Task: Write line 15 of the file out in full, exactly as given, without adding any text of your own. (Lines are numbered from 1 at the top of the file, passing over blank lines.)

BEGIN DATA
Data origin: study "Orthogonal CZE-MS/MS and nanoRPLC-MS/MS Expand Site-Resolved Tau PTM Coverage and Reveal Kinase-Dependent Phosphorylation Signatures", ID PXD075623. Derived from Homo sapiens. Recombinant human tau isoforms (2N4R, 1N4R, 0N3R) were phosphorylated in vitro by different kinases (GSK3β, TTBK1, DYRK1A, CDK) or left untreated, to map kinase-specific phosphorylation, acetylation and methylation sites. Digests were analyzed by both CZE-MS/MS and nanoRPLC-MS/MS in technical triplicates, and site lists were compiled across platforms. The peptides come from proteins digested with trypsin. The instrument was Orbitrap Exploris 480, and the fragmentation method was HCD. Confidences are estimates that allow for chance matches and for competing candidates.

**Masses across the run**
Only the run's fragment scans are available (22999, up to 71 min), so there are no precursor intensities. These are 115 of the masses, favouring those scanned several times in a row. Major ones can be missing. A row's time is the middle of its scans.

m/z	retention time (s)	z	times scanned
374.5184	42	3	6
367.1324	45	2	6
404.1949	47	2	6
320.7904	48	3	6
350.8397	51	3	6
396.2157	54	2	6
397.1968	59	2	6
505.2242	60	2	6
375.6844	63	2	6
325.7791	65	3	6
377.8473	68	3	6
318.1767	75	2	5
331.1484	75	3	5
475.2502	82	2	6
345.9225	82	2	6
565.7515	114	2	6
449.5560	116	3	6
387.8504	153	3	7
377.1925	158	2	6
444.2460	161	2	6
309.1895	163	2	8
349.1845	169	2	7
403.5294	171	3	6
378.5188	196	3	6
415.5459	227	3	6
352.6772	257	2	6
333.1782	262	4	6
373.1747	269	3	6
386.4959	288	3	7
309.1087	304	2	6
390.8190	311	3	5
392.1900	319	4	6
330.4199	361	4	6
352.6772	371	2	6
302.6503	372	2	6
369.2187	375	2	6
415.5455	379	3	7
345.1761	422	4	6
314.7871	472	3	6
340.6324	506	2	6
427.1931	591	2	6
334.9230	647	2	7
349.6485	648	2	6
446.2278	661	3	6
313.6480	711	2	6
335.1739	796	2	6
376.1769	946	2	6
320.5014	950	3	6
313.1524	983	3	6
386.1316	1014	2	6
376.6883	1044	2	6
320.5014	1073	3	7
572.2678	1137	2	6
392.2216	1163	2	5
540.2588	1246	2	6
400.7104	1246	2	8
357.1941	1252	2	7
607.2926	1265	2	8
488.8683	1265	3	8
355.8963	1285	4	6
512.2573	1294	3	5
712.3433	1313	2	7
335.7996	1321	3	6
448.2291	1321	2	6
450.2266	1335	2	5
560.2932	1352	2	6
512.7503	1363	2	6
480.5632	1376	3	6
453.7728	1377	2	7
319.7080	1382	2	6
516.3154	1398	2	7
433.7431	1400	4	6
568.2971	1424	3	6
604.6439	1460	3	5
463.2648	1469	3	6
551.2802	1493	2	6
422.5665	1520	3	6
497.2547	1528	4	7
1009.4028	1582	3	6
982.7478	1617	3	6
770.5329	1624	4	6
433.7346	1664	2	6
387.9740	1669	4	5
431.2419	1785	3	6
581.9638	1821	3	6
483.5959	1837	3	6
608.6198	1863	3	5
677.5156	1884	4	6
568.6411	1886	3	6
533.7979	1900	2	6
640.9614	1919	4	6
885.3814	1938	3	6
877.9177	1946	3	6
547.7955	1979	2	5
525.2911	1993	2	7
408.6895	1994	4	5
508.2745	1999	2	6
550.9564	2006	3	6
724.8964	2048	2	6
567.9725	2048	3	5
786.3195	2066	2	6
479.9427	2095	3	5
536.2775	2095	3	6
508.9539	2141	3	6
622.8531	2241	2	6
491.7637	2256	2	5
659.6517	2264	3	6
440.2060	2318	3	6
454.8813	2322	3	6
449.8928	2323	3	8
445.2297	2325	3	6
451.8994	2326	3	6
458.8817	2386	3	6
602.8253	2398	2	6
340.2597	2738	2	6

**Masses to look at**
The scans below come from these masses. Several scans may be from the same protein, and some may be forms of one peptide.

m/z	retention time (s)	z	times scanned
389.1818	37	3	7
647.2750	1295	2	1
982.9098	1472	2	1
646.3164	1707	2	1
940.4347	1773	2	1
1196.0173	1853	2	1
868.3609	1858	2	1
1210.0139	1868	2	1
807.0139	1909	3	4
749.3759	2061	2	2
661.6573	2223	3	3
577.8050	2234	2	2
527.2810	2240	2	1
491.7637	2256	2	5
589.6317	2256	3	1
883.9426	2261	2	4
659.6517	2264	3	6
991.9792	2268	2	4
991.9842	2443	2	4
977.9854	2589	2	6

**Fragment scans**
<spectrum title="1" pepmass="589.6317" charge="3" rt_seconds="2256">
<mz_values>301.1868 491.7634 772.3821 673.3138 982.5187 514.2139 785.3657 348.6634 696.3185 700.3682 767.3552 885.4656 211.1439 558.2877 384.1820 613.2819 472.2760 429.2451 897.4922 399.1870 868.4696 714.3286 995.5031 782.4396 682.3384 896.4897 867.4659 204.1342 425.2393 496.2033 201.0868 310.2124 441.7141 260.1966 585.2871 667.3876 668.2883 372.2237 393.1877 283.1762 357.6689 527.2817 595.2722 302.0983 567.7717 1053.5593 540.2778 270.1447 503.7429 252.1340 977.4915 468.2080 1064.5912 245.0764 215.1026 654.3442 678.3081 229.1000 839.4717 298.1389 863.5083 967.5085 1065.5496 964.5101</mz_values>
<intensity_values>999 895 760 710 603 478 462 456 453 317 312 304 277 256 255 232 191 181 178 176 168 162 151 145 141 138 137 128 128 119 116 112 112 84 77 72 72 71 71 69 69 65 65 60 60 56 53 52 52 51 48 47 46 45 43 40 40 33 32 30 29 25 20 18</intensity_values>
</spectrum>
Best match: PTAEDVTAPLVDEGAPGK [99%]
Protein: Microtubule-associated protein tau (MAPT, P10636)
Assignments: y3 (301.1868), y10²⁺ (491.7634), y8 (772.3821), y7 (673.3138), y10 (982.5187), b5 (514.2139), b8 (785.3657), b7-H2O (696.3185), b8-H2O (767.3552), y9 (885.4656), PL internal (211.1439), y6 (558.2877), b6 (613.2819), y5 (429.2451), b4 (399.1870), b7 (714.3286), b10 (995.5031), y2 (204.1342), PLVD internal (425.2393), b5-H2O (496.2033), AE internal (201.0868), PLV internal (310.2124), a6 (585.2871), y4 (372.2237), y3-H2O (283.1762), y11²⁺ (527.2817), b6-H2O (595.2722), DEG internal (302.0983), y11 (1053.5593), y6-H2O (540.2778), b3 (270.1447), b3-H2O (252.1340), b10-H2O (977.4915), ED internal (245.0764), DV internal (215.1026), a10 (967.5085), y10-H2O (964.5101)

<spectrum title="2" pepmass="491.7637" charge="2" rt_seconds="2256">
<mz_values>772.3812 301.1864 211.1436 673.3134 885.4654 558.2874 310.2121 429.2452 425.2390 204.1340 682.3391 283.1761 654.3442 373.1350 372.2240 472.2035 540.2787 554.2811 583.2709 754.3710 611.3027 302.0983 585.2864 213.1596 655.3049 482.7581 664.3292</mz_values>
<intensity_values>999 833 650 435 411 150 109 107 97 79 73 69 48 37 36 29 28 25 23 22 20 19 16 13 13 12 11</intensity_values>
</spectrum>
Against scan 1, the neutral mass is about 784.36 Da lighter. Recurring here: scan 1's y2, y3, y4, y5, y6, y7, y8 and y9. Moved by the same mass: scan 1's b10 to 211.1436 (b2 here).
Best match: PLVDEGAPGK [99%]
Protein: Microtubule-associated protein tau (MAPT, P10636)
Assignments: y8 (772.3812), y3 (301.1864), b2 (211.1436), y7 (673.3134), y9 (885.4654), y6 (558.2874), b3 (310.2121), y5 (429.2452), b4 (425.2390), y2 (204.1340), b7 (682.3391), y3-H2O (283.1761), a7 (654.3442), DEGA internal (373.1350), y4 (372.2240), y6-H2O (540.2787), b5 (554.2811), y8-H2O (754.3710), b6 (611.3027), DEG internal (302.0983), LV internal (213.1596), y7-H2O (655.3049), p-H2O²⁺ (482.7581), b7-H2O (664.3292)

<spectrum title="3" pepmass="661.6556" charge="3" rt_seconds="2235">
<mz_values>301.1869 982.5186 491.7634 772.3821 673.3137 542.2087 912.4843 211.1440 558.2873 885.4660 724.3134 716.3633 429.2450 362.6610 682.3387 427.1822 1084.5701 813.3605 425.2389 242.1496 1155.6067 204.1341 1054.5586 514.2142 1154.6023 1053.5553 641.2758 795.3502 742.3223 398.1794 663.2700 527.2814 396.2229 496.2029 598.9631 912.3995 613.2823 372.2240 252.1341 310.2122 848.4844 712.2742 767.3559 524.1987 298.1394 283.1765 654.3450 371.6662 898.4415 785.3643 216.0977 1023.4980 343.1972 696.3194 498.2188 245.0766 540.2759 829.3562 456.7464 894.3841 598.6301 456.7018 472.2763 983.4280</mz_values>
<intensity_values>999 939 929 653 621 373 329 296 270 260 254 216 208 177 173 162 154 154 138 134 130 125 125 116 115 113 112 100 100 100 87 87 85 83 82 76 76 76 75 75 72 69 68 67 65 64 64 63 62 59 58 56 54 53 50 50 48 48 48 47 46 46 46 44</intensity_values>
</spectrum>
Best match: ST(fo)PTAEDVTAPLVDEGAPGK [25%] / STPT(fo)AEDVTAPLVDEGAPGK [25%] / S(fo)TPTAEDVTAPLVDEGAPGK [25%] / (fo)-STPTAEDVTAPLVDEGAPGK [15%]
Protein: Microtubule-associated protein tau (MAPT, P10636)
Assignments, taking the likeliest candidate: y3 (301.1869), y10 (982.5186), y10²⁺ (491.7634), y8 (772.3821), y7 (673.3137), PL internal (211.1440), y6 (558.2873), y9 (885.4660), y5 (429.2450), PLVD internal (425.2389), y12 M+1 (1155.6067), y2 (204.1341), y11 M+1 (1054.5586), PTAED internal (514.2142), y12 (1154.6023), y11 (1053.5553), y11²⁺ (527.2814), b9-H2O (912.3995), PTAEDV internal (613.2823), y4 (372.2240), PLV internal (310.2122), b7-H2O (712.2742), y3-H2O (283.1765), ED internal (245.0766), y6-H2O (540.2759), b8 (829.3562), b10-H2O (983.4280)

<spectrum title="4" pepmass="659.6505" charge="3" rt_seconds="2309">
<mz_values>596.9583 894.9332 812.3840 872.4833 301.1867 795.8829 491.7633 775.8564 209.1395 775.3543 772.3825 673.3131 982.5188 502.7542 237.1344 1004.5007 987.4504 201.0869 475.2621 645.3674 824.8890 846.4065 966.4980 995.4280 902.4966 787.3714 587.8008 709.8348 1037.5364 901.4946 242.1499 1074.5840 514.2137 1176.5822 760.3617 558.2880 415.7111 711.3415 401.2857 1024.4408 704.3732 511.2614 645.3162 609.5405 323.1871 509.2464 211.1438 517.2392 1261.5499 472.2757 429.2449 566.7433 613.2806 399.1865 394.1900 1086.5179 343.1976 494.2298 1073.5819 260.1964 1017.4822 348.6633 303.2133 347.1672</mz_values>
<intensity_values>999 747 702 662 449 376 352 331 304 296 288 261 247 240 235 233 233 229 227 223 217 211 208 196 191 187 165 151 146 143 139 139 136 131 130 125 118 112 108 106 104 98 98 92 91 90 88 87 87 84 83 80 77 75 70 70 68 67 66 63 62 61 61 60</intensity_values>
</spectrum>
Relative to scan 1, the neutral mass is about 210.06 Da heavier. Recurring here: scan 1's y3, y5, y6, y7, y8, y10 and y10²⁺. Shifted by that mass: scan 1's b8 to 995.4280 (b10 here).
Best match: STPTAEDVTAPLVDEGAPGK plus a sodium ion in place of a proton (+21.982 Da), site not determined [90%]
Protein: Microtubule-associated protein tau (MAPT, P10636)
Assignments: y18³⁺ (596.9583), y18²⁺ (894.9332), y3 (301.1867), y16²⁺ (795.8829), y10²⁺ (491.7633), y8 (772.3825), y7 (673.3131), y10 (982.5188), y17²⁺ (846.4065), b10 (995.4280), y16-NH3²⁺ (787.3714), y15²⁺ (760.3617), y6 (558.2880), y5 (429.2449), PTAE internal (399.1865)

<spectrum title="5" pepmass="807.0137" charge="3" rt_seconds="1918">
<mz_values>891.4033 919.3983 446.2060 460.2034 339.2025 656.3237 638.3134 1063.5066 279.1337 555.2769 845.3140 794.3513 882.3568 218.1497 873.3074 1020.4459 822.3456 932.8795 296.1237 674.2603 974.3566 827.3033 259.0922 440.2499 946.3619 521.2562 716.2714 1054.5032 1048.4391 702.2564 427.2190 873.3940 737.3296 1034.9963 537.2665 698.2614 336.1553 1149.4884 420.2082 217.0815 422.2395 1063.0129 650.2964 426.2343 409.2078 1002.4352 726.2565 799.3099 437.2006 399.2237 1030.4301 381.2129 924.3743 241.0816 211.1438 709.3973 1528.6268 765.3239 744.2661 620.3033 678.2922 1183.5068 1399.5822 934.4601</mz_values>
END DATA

377.8473	68	3	6